2022-23: Partnerships

Amplifying the voices of survivors

Image showing stylistic illustrations of women's faces below text that says: A sisterhood of support through ups and downs, leading the way forward to a positive change.

In our mission to combat domestic abuse, we recognize that survivors are not merely beneficiaries but invaluable partners in effecting meaningful change. By actively engaging with survivors, we not only amplify their voices but also foster a collaborative environment where their contributions are pivotal to our work.

This can be seen in through our Survivor Network, a network for providing survivors who have escaped abusive situations with vital support from peers, as well as enabling them to take part in a range of activities.

This year we actively engaged over 100 survivors through our survivors network.


We want to make sure our work is informed by the lived experience of survivors, which is why survivors in the Survivor Network have the opportunity to respond to policy and research consultations.

This year they gave their input into over 10 consultations, on issues ranging from unwanted contact from prisoners, Clare’s Law and coercive control involving companion animals. They also took part in research with The Disability Trust to examine brain injuries in the context of domestic abuse.

The Survivors Network aims to have a wide-reaching impact on those who are part of it. Its power lies in its transformative potential, encouraging survivors to not only find support but also contribute to a collective force that advances changes and healing. This is why in 2022/23, we worked with Careers Wales to offer survivors free training to progress into the workplace. This programme was designed to support the Survivor Network participants, especially those with any language barriers. We are delighted to see that 3 of our SN members have taken up roles within the sector.


The Network’s success hinges on effective promotion. Our Survivor Engagement Officer and SN members actively participate in community events to do so, showcasing their crucial work both nationally and internationally. They have engaged with various groups, spanning from the Polish community and Fighting with Pride within Wales, to collaborating with Latvian Survivors in Prague during WAVE conferences.

Our ‘Engaging with Survivors’ workshop, which was delivered to survivors and professionals from 37 countries, demonstrates this, as we revealed our Survivor Toolkit to encourage global survivor participation.

Find out more about the Survivor Network

Representing the Welsh sector perspective

Engaging with both the UK and Welsh government is paramount to our end objective of ending VAWDASV. By actively participating in these dialogues, we not only represent the sector’s interests, but we can also ensure that the unique insights gained from frontline experience are integrated into policymaking.

We continue to provide insight as we engage in key meetings across the nation, from the Home Office VAWG Stakeholder Group to the VAWDASV Strategy Meeting.

There has been unprecedented concern across the sector that numerous factors are intersecting to create ‘a perfect storm’ which has been severely hindering service delivery. This is why instead of our annual State of the Sector report, we produced a report that highlights how Covid-19, Brexit, the cost-of-living crisis and a lack of sustainable funding are impacting frontline workers and survivors. We have already been existing on extremely limited resources, but the sharp rise in inflation and the evolving political contexts of a post Covid-19 and Brexit landscape could threaten to bring the sector into an irreversible decline.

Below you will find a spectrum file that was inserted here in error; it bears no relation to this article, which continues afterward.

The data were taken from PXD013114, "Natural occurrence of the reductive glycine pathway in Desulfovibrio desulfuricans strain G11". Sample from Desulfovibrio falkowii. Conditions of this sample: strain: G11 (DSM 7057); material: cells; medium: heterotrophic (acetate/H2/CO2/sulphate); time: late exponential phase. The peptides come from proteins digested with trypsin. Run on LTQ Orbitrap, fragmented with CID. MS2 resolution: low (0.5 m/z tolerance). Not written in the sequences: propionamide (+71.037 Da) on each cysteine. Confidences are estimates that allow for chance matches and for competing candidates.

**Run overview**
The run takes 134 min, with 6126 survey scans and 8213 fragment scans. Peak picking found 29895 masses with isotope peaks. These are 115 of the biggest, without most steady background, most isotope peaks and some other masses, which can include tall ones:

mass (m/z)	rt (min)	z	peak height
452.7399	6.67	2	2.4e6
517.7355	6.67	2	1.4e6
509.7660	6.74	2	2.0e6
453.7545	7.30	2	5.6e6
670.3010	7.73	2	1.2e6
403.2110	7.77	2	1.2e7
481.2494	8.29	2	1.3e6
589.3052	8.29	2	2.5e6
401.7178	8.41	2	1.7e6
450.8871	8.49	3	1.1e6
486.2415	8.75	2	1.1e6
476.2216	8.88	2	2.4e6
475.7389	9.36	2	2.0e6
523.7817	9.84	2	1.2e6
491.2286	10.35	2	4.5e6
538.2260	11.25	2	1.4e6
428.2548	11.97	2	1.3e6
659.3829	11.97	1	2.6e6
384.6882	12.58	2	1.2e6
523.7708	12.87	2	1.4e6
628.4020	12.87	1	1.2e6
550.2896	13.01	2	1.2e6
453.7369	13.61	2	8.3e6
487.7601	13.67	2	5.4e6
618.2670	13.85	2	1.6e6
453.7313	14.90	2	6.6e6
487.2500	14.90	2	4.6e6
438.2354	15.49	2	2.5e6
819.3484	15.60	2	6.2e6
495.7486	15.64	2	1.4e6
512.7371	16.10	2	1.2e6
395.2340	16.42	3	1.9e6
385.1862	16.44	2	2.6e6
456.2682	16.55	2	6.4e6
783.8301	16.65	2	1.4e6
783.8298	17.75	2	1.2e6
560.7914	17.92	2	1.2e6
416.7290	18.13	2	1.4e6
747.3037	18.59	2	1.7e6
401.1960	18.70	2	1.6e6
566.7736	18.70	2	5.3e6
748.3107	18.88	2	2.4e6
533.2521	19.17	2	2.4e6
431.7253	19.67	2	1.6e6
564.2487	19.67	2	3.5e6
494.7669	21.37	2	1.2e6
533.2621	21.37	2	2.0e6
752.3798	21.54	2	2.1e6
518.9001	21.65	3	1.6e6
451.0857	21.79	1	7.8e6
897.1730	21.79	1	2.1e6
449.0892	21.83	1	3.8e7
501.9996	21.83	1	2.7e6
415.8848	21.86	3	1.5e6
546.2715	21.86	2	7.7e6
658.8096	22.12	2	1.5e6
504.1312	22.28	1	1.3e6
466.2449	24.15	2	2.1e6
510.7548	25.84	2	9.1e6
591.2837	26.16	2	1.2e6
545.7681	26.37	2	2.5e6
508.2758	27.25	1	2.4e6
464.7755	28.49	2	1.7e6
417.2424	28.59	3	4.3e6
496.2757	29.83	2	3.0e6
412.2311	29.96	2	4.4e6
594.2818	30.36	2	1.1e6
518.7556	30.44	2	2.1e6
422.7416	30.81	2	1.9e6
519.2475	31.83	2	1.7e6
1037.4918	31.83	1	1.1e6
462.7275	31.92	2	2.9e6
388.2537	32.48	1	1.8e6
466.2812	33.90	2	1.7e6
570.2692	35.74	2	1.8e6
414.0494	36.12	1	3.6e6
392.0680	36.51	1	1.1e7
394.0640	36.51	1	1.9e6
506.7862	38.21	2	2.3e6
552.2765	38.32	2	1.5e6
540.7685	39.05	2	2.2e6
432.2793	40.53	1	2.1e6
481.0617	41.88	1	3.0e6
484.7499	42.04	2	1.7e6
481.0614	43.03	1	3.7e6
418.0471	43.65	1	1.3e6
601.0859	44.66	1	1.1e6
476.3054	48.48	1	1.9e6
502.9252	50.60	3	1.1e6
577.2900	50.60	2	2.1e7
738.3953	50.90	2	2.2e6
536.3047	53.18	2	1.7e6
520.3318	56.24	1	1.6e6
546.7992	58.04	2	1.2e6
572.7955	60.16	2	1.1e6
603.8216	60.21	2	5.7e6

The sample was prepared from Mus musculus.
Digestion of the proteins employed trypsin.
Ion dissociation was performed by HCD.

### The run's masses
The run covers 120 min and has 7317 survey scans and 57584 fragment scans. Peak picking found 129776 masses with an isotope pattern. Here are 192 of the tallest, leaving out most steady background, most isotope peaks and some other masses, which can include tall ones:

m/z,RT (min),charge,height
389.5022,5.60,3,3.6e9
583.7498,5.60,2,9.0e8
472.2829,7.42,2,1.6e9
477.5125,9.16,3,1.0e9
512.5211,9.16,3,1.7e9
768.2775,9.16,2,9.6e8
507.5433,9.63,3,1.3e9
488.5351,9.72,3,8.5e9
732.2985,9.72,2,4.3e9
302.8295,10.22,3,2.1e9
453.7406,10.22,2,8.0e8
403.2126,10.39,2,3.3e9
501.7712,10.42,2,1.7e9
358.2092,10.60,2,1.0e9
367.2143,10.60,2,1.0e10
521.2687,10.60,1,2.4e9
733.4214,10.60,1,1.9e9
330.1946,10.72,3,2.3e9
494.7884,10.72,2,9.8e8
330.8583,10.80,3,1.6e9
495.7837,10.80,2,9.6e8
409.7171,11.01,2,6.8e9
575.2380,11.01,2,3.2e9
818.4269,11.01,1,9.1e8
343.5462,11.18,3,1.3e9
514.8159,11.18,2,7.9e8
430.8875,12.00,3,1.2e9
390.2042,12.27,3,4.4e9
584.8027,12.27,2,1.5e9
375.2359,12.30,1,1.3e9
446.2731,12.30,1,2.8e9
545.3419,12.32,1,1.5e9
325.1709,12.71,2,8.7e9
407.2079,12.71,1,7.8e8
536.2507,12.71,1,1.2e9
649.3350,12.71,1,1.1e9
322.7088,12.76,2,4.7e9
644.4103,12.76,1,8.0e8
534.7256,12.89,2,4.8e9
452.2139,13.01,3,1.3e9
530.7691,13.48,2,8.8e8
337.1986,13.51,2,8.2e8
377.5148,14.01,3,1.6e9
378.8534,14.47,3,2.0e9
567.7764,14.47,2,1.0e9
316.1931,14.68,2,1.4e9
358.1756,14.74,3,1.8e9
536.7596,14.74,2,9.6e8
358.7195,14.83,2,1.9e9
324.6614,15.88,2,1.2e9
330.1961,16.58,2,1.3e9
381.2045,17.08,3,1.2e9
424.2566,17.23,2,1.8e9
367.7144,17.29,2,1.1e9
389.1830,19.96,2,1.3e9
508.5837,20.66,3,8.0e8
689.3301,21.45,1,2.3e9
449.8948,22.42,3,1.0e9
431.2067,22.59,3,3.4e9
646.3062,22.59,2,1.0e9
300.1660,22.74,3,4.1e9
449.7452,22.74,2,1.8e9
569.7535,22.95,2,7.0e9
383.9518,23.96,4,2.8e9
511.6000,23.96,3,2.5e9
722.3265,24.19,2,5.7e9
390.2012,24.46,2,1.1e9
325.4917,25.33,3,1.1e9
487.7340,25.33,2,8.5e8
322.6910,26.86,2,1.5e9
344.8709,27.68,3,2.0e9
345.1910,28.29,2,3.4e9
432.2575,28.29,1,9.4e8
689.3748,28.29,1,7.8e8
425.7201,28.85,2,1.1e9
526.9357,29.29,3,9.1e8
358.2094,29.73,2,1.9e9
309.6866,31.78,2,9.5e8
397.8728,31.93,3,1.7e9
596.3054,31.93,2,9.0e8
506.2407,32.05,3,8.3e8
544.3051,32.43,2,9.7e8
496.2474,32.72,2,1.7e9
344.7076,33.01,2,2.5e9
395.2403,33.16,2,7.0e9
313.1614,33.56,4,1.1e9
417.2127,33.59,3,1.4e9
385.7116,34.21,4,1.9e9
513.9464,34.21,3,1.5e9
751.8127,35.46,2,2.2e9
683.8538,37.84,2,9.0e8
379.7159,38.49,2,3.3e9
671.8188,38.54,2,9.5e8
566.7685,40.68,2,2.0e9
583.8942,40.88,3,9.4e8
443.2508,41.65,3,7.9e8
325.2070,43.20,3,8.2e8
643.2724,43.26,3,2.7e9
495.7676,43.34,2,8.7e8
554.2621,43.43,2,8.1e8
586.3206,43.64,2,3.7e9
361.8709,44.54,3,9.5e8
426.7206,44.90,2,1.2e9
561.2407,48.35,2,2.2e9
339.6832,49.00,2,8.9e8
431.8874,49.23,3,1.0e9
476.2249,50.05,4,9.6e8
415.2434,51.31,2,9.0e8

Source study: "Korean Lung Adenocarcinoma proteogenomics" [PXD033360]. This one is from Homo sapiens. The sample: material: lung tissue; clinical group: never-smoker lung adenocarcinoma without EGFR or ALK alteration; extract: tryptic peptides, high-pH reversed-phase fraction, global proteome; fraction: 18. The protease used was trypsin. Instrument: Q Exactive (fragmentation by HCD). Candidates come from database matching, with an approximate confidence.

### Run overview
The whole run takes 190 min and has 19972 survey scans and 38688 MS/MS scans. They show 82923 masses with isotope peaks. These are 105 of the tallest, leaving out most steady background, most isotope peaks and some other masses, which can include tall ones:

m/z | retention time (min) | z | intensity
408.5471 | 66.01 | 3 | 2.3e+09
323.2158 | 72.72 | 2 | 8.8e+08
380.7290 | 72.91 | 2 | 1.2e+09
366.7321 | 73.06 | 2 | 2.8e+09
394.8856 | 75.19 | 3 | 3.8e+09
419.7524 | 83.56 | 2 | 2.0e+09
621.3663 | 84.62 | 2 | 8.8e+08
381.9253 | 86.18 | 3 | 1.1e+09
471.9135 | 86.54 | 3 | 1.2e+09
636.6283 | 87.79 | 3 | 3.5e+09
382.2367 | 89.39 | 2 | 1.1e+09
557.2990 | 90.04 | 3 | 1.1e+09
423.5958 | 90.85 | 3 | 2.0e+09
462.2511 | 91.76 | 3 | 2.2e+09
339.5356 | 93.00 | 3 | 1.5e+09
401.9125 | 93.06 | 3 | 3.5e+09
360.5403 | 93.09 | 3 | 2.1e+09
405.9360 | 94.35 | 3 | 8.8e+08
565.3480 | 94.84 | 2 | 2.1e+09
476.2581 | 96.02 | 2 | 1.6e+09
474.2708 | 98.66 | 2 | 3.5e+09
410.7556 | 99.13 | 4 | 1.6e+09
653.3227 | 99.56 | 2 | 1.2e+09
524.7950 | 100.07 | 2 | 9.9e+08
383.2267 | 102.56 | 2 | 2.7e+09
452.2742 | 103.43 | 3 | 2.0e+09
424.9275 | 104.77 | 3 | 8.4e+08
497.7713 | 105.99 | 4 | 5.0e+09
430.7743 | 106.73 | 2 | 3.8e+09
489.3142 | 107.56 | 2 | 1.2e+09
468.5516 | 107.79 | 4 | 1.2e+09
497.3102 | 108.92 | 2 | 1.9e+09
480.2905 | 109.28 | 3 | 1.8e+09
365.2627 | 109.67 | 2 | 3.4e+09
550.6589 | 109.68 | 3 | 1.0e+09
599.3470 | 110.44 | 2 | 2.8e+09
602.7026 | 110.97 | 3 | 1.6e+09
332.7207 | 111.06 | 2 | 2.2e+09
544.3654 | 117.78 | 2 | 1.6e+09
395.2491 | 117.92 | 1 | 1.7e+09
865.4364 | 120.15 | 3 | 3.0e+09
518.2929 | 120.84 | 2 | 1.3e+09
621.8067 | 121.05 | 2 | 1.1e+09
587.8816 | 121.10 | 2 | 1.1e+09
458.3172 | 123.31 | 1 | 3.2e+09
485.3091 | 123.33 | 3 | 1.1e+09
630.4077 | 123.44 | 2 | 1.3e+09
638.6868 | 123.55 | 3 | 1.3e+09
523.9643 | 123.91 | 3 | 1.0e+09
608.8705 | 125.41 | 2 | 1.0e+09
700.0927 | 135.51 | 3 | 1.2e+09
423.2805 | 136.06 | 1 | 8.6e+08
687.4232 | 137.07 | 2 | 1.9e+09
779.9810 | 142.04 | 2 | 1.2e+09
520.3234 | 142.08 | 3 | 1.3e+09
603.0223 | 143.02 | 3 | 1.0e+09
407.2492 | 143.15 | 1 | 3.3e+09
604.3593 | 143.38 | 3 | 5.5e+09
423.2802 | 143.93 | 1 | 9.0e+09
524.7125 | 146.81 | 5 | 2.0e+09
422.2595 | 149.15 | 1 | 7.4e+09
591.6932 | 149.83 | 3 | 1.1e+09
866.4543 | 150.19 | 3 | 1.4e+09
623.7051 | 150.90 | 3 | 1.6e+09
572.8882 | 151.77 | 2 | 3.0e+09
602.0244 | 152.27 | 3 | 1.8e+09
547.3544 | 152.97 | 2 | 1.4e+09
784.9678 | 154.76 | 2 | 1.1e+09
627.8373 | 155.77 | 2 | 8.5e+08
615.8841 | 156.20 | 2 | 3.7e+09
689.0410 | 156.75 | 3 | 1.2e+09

Read our ‘Perfect Storm’ Report

We have provided policy input, consultation responses and statements regarding issues that concern survivors. These include: The Right to Adequate Housing, Human Rights of Asylum Seekers and Home Office consultation on creating public offence of sexual harassment.

Read our statements

Supporting ethical, Wales-focused research

Good, reliable data is the cornerstone of any effective intervention to support those affected by VAWDASV. Accurate data from our member organisations and from the Live Fear Free helpline can provide a holistic perspective on what VAWDASV in Wales looks like, which in turn can empower us and others to implement evidence-based practices.

The data we collect is used by the Office of National Statistics (ONS), Public Health Wales (PHW), the Wales Violence Prevention Unit (VPU), Women Against Violence Europe (WAVE) and other national and international bodies.

We advocate for ethical VAWDASV research to ensure the protection, and wellbeing of participants, who we know may have experience trauma. This is why we have supported over 30 researchers from Wales and across the UK. These have included academics from the University of Cambridge, Cardiff University, University of South Wales, and many more.

As part of this, we support students with recruitment, access to data, and provide guidance on conducting ethical research projects. Subsequently, we have cascaded the relevant research requests on to member organisations and key contacts to join up the VAWDASV research landscape across Wales.

This year we have been examining how our member services collect and report on data, in order to identify best practice and support members to maintain ideal data recording. Our project, which has aimed to collaborate with members and assist their migration to a new data management system, has been made possible due to a bursary funded by CAF.

The new data collection system (OASIS) will support superior data gathering for the state of the sector reports and national data sets.